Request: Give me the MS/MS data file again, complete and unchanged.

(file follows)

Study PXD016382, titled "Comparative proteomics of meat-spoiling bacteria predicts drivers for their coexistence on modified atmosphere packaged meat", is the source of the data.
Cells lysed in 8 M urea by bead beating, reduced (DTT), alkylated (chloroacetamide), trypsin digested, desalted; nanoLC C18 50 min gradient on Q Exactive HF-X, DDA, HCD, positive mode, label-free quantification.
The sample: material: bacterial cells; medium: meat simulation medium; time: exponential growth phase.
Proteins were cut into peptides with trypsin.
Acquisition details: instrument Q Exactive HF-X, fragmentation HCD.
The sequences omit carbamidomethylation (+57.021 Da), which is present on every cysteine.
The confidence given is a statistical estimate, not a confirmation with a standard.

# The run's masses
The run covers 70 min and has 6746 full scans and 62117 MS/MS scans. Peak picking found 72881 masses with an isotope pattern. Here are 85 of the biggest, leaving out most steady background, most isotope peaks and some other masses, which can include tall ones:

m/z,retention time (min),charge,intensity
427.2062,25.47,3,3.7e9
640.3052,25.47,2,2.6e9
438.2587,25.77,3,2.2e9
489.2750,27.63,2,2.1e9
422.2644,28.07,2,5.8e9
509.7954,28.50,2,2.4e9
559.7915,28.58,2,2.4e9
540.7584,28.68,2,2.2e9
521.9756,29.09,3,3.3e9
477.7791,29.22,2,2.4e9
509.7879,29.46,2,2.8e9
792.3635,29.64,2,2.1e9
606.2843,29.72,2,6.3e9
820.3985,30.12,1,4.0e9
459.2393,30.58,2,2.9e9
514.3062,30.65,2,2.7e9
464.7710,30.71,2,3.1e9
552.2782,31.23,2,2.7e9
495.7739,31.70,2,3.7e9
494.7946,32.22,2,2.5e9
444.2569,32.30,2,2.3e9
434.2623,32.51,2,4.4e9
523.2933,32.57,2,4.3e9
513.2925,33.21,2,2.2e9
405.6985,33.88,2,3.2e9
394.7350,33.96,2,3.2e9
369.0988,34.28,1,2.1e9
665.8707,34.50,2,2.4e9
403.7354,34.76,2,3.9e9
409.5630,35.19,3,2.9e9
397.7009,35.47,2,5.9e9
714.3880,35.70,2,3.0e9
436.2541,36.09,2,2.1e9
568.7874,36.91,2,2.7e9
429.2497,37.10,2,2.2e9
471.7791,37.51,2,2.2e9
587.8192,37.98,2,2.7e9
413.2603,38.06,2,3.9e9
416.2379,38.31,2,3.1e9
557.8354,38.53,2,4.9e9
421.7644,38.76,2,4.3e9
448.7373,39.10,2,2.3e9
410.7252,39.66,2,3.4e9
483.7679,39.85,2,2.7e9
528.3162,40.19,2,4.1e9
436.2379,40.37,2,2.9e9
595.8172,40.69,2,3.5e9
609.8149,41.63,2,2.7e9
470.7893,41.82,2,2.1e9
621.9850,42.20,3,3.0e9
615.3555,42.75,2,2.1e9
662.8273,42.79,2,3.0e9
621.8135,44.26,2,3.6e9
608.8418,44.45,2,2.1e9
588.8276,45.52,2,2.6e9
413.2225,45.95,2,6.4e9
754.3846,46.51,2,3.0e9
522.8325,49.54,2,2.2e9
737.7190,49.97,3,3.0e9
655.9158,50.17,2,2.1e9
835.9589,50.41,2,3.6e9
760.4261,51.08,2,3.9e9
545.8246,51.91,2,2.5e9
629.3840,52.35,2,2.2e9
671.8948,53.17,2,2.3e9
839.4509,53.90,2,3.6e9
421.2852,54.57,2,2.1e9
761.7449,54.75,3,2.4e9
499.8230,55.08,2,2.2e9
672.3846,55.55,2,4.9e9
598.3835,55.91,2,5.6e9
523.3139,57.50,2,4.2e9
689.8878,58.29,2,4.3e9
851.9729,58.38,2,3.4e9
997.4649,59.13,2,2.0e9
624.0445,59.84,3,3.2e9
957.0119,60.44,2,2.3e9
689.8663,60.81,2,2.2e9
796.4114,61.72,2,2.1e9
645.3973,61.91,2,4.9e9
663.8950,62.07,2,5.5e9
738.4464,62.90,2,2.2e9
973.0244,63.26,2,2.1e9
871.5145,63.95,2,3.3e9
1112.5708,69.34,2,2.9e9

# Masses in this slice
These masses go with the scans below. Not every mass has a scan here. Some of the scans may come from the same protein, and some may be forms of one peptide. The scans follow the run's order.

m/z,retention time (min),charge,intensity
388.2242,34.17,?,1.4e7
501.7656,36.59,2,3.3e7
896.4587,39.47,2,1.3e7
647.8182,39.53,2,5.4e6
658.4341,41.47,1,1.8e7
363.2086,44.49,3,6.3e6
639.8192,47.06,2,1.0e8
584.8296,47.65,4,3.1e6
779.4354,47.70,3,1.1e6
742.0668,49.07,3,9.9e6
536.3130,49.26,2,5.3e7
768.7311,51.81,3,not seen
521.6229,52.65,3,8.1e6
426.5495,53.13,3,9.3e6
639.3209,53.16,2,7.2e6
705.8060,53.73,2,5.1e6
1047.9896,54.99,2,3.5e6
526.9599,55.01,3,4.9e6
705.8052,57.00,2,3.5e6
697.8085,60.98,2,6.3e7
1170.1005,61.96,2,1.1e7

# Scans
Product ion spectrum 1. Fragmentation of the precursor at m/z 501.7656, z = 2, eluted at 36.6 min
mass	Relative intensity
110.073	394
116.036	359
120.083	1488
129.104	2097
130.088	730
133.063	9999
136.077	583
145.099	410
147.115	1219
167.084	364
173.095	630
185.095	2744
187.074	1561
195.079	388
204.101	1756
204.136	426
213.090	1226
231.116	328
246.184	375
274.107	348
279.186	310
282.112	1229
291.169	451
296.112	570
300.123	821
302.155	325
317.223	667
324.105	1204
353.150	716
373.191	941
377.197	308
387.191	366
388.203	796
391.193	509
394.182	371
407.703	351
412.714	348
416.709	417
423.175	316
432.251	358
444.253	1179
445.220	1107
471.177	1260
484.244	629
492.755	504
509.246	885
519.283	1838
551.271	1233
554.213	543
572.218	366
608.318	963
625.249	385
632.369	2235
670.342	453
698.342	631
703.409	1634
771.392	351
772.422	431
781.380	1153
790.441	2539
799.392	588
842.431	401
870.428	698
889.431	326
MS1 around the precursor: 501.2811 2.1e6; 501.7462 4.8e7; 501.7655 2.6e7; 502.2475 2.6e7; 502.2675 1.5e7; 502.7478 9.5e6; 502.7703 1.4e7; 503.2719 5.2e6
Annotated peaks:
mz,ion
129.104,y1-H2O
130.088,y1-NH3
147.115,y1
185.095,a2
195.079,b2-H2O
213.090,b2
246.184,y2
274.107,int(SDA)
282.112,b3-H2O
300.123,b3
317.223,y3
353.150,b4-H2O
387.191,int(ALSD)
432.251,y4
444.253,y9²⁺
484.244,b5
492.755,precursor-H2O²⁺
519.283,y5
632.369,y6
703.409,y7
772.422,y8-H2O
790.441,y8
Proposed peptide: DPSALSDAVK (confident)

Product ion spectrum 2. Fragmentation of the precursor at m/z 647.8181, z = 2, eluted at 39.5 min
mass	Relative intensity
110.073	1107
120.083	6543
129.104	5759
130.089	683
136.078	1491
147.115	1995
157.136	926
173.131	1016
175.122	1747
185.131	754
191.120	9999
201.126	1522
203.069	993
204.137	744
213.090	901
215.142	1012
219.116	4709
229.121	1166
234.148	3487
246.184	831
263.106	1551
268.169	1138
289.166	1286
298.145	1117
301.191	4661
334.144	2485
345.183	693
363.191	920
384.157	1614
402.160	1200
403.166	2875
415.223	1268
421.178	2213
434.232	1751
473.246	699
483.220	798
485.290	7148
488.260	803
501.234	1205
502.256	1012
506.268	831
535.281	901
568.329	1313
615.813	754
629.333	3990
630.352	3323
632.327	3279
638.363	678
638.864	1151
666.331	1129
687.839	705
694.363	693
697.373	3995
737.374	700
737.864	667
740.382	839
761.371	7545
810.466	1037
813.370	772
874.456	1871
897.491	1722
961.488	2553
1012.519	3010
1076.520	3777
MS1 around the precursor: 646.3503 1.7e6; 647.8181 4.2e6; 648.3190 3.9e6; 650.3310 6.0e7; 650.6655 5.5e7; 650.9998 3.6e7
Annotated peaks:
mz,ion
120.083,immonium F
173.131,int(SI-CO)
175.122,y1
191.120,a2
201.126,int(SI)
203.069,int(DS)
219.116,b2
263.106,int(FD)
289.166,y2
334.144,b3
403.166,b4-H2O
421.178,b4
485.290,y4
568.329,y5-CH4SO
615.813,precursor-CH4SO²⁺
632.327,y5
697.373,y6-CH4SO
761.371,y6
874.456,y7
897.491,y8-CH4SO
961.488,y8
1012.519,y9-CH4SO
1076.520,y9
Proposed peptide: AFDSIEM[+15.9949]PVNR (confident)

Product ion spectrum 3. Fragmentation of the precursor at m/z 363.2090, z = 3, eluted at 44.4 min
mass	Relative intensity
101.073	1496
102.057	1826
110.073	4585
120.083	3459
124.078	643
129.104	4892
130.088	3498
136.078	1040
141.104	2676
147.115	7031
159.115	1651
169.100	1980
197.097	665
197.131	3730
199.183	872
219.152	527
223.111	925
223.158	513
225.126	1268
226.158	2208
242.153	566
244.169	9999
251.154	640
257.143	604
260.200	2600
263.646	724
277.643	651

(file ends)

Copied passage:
Study PXD016382, titled "Comparative proteomics of meat-spoiling bacteria predicts drivers for their coexistence on modified atmosphere packaged meat", is the source of the data.
Cells lysed in 8 M urea by bead beating, reduced (DTT), alkylated (chloroacetamide), trypsin digested, desalted; nanoLC C18 50 min gradient on Q Exactive HF-X, DDA, HCD, positive mode, label-free quantification.
The sample: material: bacterial cells; medium: meat simulation medium; time: exponential growth phase.
Proteins were cut into peptides with trypsin.
Acquisition details: instrument Q Exactive HF-X, fragmentation HCD.
The sequences omit carbamidomethylation (+57.021 Da), which is present on every cysteine.
The confidence given is a statistical estimate, not a confirmation with a standard.

# The run's masses
The run covers 70 min and has 6746 full scans and 62117 MS/MS scans. Peak picking found 72881 masses with an isotope pattern. Here are 85 of the biggest, leaving out most steady background, most isotope peaks and some other masses, which can include tall ones:

m/z,retention time (min),charge,intensity
427.2062,25.47,3,3.7e9
640.3052,25.47,2,2.6e9
438.2587,25.77,3,2.2e9
489.2750,27.63,2,2.1e9
422.2644,28.07,2,5.8e9
509.7954,28.50,2,2.4e9
559.7915,28.58,2,2.4e9
540.7584,28.68,2,2.2e9
521.9756,29.09,3,3.3e9
477.7791,29.22,2,2.4e9
509.7879,29.46,2,2.8e9
792.3635,29.64,2,2.1e9
606.2843,29.72,2,6.3e9
820.3985,30.12,1,4.0e9
459.2393,30.58,2,2.9e9
514.3062,30.65,2,2.7e9
464.7710,30.71,2,3.1e9
552.2782,31.23,2,2.7e9
495.7739,31.70,2,3.7e9
494.7946,32.22,2,2.5e9
444.2569,32.30,2,2.3e9
434.2623,32.51,2,4.4e9
523.2933,32.57,2,4.3e9
513.2925,33.21,2,2.2e9
405.6985,33.88,2,3.2e9
394.7350,33.96,2,3.2e9
369.0988,34.28,1,2.1e9
665.8707,34.50,2,2.4e9
403.7354,34.76,2,3.9e9
409.5630,35.19,3,2.9e9
397.7009,35.47,2,5.9e9
714.3880,35.70,2,3.0e9
436.2541,36.09,2,2.1e9
568.7874,36.91,2,2.7e9
429.2497,37.10,2,2.2e9
471.7791,37.51,2,2.2e9
587.8192,37.98,2,2.7e9
413.2603,38.06,2,3.9e9
416.2379,38.31,2,3.1e9
557.8354,38.53,2,4.9e9
421.7644,38.76,2,4.3e9
448.7373,39.10,2,2.3e9
410.7252,39.66,2,3.4e9
483.7679,39.85,2,2.7e9
528.3162,40.19,2,4.1e9
436.2379,40.37,2,2.9e9
595.8172,40.69,2,3.5e9
609.8149,41.63,2,2.7e9
470.7893,41.82,2,2.1e9
621.9850,42.20,3,3.0e9
615.3555,42.75,2,2.1e9
662.8273,42.79,2,3.0e9
621.8135,44.26,2,3.6e9
608.8418,44.45,2,2.1e9
588.8276,45.52,2,2.6e9
413.2225,45.95,2,6.4e9
754.3846,46.51,2,3.0e9
522.8325,49.54,2,2.2e9
737.7190,49.97,3,3.0e9
655.9158,50.17,2,2.1e9
835.9589,50.41,2,3.6e9
760.4261,51.08,2,3.9e9
545.8246,51.91,2,2.5e9
629.3840,52.35,2,2.2e9
671.8948,53.17,2,2.3e9
839.4509,53.90,2,3.6e9
421.2852,54.57,2,2.1e9
761.7449,54.75,3,2.4e9
499.8230,55.08,2,2.2e9
672.3846,55.55,2,4.9e9
598.3835,55.91,2,5.6e9
523.3139,57.50,2,4.2e9
689.8878,58.29,2,4.3e9
851.9729,58.38,2,3.4e9
997.4649,59.13,2,2.0e9
624.0445,59.84,3,3.2e9
957.0119,60.44,2,2.3e9
689.8663,60.81,2,2.2e9
796.4114,61.72,2,2.1e9
645.3973,61.91,2,4.9e9
663.8950,62.07,2,5.5e9
738.4464,62.90,2,2.2e9
973.0244,63.26,2,2.1e9
871.5145,63.95,2,3.3e9
1112.5708,69.34,2,2.9e9

# Masses in this slice
These masses go with the scans below. Not every mass has a scan here. Some of the scans may come from the same protein, and some may be forms of one peptide. The scans follow the run's order.

m/z,retention time (min),charge,intensity
388.2242,34.17,?,1.4e7
501.7656,36.59,2,3.3e7
896.4587,39.47,2,1.3e7
647.8182,39.53,2,5.4e6
658.4341,41.47,1,1.8e7
363.2086,44.49,3,6.3e6
639.8192,47.06,2,1.0e8
584.8296,47.65,4,3.1e6
779.4354,47.70,3,1.1e6
742.0668,49.07,3,9.9e6
536.3130,49.26,2,5.3e7
768.7311,51.81,3,not seen
521.6229,52.65,3,8.1e6
426.5495,53.13,3,9.3e6
639.3209,53.16,2,7.2e6
705.8060,53.73,2,5.1e6
1047.9896,54.99,2,3.5e6
526.9599,55.01,3,4.9e6
705.8052,57.00,2,3.5e6
697.8085,60.98,2,6.3e7
1170.1005,61.96,2,1.1e7

# Scans
Product ion spectrum 1. Fragmentation of the precursor at m/z 501.7656, z = 2, eluted at 36.6 min
mass	Relative intensity
110.073	394
116.036	359
120.083	1488
129.104	2097
130.088	730
133.063	9999
136.077	583
145.099	410
147.115	1219
167.084	364
173.095	630
185.095	2744
187.074	1561
195.079	388
204.101	1756
204.136	426
213.090	1226
231.116	328
246.184	375
274.107	348
279.186	310
282.112	1229
291.169	451
296.112	570
300.123	821
302.155	325
317.223	667
324.105	1204
353.150	716
373.191	941
377.197	308
387.191	366
388.203	796
391.193	509
394.182	371
407.703	351
412.714	348
416.709	417
423.175	316
432.251	358
444.253	1179
445.220	1107
471.177	1260
484.244	629
492.755	504
509.246	885
519.283	1838
551.271	1233
554.213	543
572.218	366
608.318	963
625.249	385
632.369	2235
670.342	453
698.342	631
703.409	1634
771.392	351
772.422	431
781.380	1153
790.441	2539
799.392	588
842.431	401
870.428	698
889.431	326
MS1 around the precursor: 501.2811 2.1e6; 501.7462 4.8e7; 501.7655 2.6e7; 502.2475 2.6e7; 502.2675 1.5e7; 502.7478 9.5e6; 502.7703 1.4e7; 503.2719 5.2e6
Annotated peaks:
mz,ion
129.104,y1-H2O
130.088,y1-NH3
147.115,y1
185.095,a2
195.079,b2-H2O
213.090,b2
246.184,y2
274.107,int(SDA)
282.112,b3-H2O
300.123,b3
317.223,y3
353.150,b4-H2O
387.191,int(ALSD)
432.251,y4
444.253,y9²⁺
484.244,b5
492.755,precursor-H2O²⁺
519.283,y5
632.369,y6
703.409,y7
772.422,y8-H2O
790.441,y8
Proposed peptide: DPSALSDAVK (confident)

Product ion spectrum 2. Fragmentation of the precursor at m/z 647.8181, z = 2, eluted at 39.5 min
mass	Relative intensity
110.073	1107
120.083	6543
129.104	5759
130.089	683
136.078	1491
147.115	1995
157.136	926
173.131	1016
175.122	1747
185.131	754
191.120	9999
201.126	1522
203.069	993
204.137	744
213.090	901
215.142	1012
219.116	4709
229.121	1166
234.148	3487
246.184	831
263.106	1551
268.169	1138
289.166	1286
298.145	1117
301.191	4661
334.144	2485
345.183	693
363.191	920
384.157	1614
402.160	1200
403.166	2875
415.223	1268
421.178	2213
434.232	1751
473.246	699
483.220	798
485.290	7148
488.260	803
501.234	1205
502.256	1012
506.268	831
535.281	901
568.329	1313
615.813	754
629.333	3990
630.352	3323
632.327	3279
638.363	678
638.864	1151
666.331	1129
687.839	705
694.363	693
697.373	3995
737.374	700
737.864	667
740.382	839
761.371	7545
810.466	1037
813.370	772
874.456	1871
897.491	1722
961.488	2553
1012.519	3010
1076.520	3777
MS1 around the precursor: 646.3503 1.7e6; 647.8181 4.2e6; 648.3190 3.9e6; 650.3310 6.0e7; 650.6655 5.5e7; 650.9998 3.6e7
Annotated peaks:
mz,ion
120.083,immonium F
173.131,int(SI-CO)
175.122,y1
191.120,a2
201.126,int(SI)
203.069,int(DS)
219.116,b2
263.106,int(FD)
289.166,y2
334.144,b3
403.166,b4-H2O
421.178,b4
485.290,y4
568.329,y5-CH4SO
615.813,precursor-CH4SO²⁺
632.327,y5
697.373,y6-CH4SO
761.371,y6
874.456,y7
897.491,y8-CH4SO
961.488,y8
1012.519,y9-CH4SO
1076.520,y9
Proposed peptide: AFDSIEM[+15.9949]PVNR (confident)

Product ion spectrum 3. Fragmentation of the precursor at m/z 363.2090, z = 3, eluted at 44.4 min
mass	Relative intensity
101.073	1496
102.057	1826
110.073	4585
120.083	3459
124.078	643
129.104	4892
130.088	3498
136.078	1040
141.104	2676
147.115	7031
159.115	1651
169.100	1980
197.097	665
197.131	3730
199.183	872
219.152	527
223.111	925
223.158	513
225.126	1268
226.158	2208
242.153	566
244.169	9999
251.154	640
257.143	604
260.200	2600
263.646	724
277.643	651